Interview With Margaret Cho – “Fag Hag”


Being truthful means as much to Margaret Cho as being funny. And to prove it, she’ll stare down embarrassment (perhaps you’ve heard her describes sh—ing her pants while driving in her car?), misery (after her disastrous short-lived series, All-American Girl, she went into a drug-fueled tailspin that became the basis for a little piece of genius called, I’m the One That I Want), and alienation (being “uninvited” to an HRC event celebrating GLBT unity to avoid controversy re-defines the word “notorious”) – usually with hilarious results.

A self-described “fag hag” “raised by drag queens” who’s had a lesbian experience of her own, Cho always uses the terms “us” and “we” when talking about the gay and lesbian community. Never at a loss for words or without an opinion, the writer, performer and gay icon talked to AfterEllen about her upcoming feature film, Bam Bam and Celeste, hosting Cyndi Lauper’s True Colors tour, the lack of Asians on television and racism. What motivated you to write Bam Bam and Celeste?

Margaret Cho: There aren’t ever any parts for me. If I want to do a movie or whatever, it’s impossible to find parts out there for me. I had to write my own script.

AE: Bam Bam is a gay high school boy played by your friend and comedian Bruce Daniels, and you play Celeste, his best friend and fag hag. Why did you choose to tell that story?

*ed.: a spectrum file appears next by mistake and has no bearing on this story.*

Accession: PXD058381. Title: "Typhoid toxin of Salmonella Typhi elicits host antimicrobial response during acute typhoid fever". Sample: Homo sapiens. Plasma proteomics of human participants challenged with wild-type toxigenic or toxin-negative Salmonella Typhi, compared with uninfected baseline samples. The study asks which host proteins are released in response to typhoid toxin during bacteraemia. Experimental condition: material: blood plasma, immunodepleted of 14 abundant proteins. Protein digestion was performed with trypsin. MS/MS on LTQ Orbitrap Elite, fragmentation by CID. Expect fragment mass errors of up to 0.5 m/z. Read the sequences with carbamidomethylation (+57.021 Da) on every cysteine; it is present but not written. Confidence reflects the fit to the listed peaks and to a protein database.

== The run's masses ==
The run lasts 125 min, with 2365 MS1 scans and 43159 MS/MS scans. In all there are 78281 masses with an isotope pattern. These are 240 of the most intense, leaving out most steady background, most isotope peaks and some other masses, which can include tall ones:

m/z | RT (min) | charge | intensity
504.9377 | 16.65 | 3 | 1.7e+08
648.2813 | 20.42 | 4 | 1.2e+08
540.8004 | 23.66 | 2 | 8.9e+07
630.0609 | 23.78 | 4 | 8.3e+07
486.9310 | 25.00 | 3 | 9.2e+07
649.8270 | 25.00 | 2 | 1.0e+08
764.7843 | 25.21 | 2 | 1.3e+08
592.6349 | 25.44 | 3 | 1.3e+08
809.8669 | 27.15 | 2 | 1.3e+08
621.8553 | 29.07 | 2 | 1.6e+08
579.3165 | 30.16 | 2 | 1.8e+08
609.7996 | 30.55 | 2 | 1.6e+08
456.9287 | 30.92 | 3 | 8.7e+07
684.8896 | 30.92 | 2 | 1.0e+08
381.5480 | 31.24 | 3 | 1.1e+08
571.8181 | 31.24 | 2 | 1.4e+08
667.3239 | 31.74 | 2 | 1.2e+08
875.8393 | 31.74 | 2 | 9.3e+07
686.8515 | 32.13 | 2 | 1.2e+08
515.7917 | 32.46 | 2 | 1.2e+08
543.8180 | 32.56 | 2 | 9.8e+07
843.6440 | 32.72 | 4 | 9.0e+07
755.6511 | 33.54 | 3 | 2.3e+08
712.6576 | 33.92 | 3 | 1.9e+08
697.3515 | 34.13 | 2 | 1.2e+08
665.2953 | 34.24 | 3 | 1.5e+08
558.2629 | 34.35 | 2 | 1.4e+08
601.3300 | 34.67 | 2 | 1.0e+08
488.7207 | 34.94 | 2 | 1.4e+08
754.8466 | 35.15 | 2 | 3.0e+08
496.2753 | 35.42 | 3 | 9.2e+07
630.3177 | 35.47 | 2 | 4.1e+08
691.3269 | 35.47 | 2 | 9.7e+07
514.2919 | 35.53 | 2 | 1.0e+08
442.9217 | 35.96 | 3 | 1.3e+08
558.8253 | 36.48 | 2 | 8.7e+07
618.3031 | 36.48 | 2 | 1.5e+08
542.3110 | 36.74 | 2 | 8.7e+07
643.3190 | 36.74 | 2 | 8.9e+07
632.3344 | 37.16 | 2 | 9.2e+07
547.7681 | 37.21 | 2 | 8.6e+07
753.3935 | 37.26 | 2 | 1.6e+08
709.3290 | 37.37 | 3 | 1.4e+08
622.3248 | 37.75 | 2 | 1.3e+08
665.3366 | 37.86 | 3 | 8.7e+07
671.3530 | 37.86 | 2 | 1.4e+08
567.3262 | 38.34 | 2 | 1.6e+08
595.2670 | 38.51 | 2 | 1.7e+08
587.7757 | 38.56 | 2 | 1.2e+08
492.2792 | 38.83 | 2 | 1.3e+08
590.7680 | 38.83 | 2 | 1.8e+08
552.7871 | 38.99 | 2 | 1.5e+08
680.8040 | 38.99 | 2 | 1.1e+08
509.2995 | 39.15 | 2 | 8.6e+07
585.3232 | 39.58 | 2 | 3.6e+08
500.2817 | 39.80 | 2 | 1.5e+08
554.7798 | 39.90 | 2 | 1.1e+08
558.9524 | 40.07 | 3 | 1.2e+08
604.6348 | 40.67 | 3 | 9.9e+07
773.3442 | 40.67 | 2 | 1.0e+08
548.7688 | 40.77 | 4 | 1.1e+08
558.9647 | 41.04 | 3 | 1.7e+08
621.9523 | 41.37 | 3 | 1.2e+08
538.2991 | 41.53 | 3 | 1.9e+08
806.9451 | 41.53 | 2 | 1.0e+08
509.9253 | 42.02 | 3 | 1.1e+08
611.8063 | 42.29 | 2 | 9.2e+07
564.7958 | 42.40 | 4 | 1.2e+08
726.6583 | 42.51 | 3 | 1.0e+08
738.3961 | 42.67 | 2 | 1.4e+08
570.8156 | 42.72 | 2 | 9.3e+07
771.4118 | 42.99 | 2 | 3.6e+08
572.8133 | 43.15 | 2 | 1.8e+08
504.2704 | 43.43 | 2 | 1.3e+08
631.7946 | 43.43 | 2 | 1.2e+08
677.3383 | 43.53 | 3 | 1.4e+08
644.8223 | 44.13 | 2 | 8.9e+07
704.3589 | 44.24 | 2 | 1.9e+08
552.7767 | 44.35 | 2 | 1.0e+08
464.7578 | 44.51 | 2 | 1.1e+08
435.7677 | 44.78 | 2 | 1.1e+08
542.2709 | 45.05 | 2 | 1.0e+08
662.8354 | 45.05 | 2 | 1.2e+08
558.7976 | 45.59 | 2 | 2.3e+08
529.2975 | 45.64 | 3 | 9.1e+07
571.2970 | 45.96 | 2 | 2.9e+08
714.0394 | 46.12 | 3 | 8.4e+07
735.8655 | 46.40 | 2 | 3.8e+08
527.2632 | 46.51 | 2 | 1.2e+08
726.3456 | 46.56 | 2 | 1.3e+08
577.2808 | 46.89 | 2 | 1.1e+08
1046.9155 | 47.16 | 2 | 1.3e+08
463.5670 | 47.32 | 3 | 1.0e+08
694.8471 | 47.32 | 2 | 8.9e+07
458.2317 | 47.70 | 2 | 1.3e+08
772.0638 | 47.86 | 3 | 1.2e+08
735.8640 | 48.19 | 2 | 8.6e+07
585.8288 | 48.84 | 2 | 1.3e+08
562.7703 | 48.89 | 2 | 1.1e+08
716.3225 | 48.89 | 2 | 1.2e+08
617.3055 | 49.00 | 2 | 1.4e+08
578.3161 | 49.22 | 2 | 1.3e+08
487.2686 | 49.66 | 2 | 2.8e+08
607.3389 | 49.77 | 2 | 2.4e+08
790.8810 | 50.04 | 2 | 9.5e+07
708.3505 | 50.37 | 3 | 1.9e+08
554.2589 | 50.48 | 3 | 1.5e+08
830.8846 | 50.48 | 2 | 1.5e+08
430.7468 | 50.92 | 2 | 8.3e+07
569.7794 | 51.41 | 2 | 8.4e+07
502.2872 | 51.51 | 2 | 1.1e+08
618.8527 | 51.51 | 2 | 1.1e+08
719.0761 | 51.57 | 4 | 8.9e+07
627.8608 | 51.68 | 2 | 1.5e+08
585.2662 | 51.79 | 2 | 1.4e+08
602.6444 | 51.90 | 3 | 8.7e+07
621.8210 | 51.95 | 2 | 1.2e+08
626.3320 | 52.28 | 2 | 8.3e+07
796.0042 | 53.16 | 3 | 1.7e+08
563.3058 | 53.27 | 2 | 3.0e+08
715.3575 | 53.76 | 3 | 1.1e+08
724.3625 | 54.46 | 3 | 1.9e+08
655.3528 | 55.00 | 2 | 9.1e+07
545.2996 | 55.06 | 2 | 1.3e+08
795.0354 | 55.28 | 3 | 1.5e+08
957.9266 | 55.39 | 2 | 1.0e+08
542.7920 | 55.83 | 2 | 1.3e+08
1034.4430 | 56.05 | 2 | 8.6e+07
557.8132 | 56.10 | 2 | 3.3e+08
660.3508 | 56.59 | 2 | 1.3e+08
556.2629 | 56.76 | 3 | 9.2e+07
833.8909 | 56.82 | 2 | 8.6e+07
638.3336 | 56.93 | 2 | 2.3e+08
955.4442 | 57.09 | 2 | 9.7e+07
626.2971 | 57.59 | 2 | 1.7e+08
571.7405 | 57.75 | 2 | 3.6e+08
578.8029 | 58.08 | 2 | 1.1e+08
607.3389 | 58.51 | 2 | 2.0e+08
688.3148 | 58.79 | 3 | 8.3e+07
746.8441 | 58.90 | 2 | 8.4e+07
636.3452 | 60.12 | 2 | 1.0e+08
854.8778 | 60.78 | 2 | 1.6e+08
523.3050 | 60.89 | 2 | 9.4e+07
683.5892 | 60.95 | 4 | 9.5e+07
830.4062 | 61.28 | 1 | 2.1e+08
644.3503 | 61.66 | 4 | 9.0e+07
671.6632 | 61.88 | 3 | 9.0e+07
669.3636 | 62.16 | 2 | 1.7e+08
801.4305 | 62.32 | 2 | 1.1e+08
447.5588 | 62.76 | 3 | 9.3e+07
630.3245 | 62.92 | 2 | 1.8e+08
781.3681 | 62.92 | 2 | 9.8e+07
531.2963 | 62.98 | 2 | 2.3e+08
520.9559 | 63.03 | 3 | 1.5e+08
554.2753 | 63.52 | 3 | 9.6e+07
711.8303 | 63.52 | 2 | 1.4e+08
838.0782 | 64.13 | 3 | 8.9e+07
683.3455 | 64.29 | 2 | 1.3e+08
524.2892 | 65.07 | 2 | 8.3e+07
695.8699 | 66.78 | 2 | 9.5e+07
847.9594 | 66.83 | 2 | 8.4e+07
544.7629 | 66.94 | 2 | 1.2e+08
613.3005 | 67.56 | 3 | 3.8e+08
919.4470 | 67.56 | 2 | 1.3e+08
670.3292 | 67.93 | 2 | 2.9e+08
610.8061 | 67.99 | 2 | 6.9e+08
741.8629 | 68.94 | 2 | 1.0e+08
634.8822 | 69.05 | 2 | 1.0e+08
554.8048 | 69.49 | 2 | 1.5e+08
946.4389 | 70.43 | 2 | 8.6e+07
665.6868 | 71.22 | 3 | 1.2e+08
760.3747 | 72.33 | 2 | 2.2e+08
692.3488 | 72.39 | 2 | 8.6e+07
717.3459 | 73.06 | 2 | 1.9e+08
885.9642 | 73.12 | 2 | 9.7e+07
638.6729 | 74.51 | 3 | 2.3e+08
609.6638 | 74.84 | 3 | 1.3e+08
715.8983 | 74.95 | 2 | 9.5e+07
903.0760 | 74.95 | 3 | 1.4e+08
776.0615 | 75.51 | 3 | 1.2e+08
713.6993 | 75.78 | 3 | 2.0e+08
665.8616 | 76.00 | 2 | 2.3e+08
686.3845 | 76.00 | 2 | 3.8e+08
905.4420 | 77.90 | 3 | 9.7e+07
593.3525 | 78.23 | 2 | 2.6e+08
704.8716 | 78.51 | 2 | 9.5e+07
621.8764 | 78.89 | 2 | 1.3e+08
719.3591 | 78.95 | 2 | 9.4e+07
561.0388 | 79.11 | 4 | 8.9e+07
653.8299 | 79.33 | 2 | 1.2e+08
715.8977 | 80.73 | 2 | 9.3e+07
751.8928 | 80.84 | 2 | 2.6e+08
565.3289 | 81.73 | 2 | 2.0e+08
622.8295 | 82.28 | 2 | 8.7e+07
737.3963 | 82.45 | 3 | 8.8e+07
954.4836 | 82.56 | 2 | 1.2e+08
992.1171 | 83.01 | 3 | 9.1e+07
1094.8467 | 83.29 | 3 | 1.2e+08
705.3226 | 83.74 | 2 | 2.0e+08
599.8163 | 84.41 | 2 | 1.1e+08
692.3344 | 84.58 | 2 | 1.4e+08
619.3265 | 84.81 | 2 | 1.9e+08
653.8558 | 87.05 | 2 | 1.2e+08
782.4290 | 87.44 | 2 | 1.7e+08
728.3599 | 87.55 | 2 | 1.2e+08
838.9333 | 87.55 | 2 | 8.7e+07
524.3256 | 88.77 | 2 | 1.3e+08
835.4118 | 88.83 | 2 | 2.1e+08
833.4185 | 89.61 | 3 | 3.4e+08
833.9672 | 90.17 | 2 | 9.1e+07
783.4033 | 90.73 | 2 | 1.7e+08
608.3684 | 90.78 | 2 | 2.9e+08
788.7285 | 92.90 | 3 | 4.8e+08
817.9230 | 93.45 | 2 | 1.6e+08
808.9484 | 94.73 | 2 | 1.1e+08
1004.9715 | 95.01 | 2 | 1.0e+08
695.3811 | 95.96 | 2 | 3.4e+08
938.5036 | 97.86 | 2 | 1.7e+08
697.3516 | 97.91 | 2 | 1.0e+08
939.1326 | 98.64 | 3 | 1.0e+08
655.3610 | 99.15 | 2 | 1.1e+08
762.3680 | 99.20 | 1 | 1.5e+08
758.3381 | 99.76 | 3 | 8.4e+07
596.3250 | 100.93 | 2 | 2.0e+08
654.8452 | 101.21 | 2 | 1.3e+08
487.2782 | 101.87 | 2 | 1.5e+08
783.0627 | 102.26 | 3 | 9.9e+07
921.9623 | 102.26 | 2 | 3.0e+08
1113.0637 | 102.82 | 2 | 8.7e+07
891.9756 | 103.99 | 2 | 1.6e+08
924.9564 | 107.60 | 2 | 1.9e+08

MC: I decided it would be fun [to play] myself in a coming-of-age story. And I wanted to do something for Bruce, too, because I think he’s great.

AE: In the movie, your characters get taunted and harassed a lot — Bam Bam for being gay, and Celeste for being a freaky sort of girl.

MC: I know.

AE: Was that something that happened to you in real life?

MC: Yeah, definitely. It was generally because I was such a weirdo; I always had problems wherever I went. That kind of thing really angered the popular kids around me. The cliques were infuriated that I never wanted to conform to anything, [and further] that I didn’t care. That was the situation I would run into time and time again.

AE: It’s not just the kids who are cruel in your movie. There’s a reoccurring scene where Celeste’s neighbor throws his morning newspaper at her head as she walks to school.

MC: Yeah, that really happened to me. I would get milk shakes thrown at me. That was a good, satisfying way to portray that and show people that [it] actually happened. It’s true. It’s fine.

AE: Well, it made me want to slap him.

MC: I know.

AE: All-American Girl was canceled after only one season in 1995. And we haven’t seen another Asian-American series on network or cable TV since. What’s the hold up?

I think they’re really racist. I think, for some reason, there’s this lack of acceptance or … I don’t know what it is. I think there are more Asians on television, which is good.

AE: With the exception of Sandra Oh and a very small handful of featured actors, Asians don’t represent to the degree that other minorities do. I’m waiting for a Chinese version of Everybody Hates Chris.

MC: I think it’s weird. I’m not sure what it has to do with. … I think there’s a lack of network executives who want to do anything like that, and it’s hard.

AE: I read a message-board post written by a Korean American expressing dismay that the Virginia Tech shooter was Korean. What are your thoughts about that?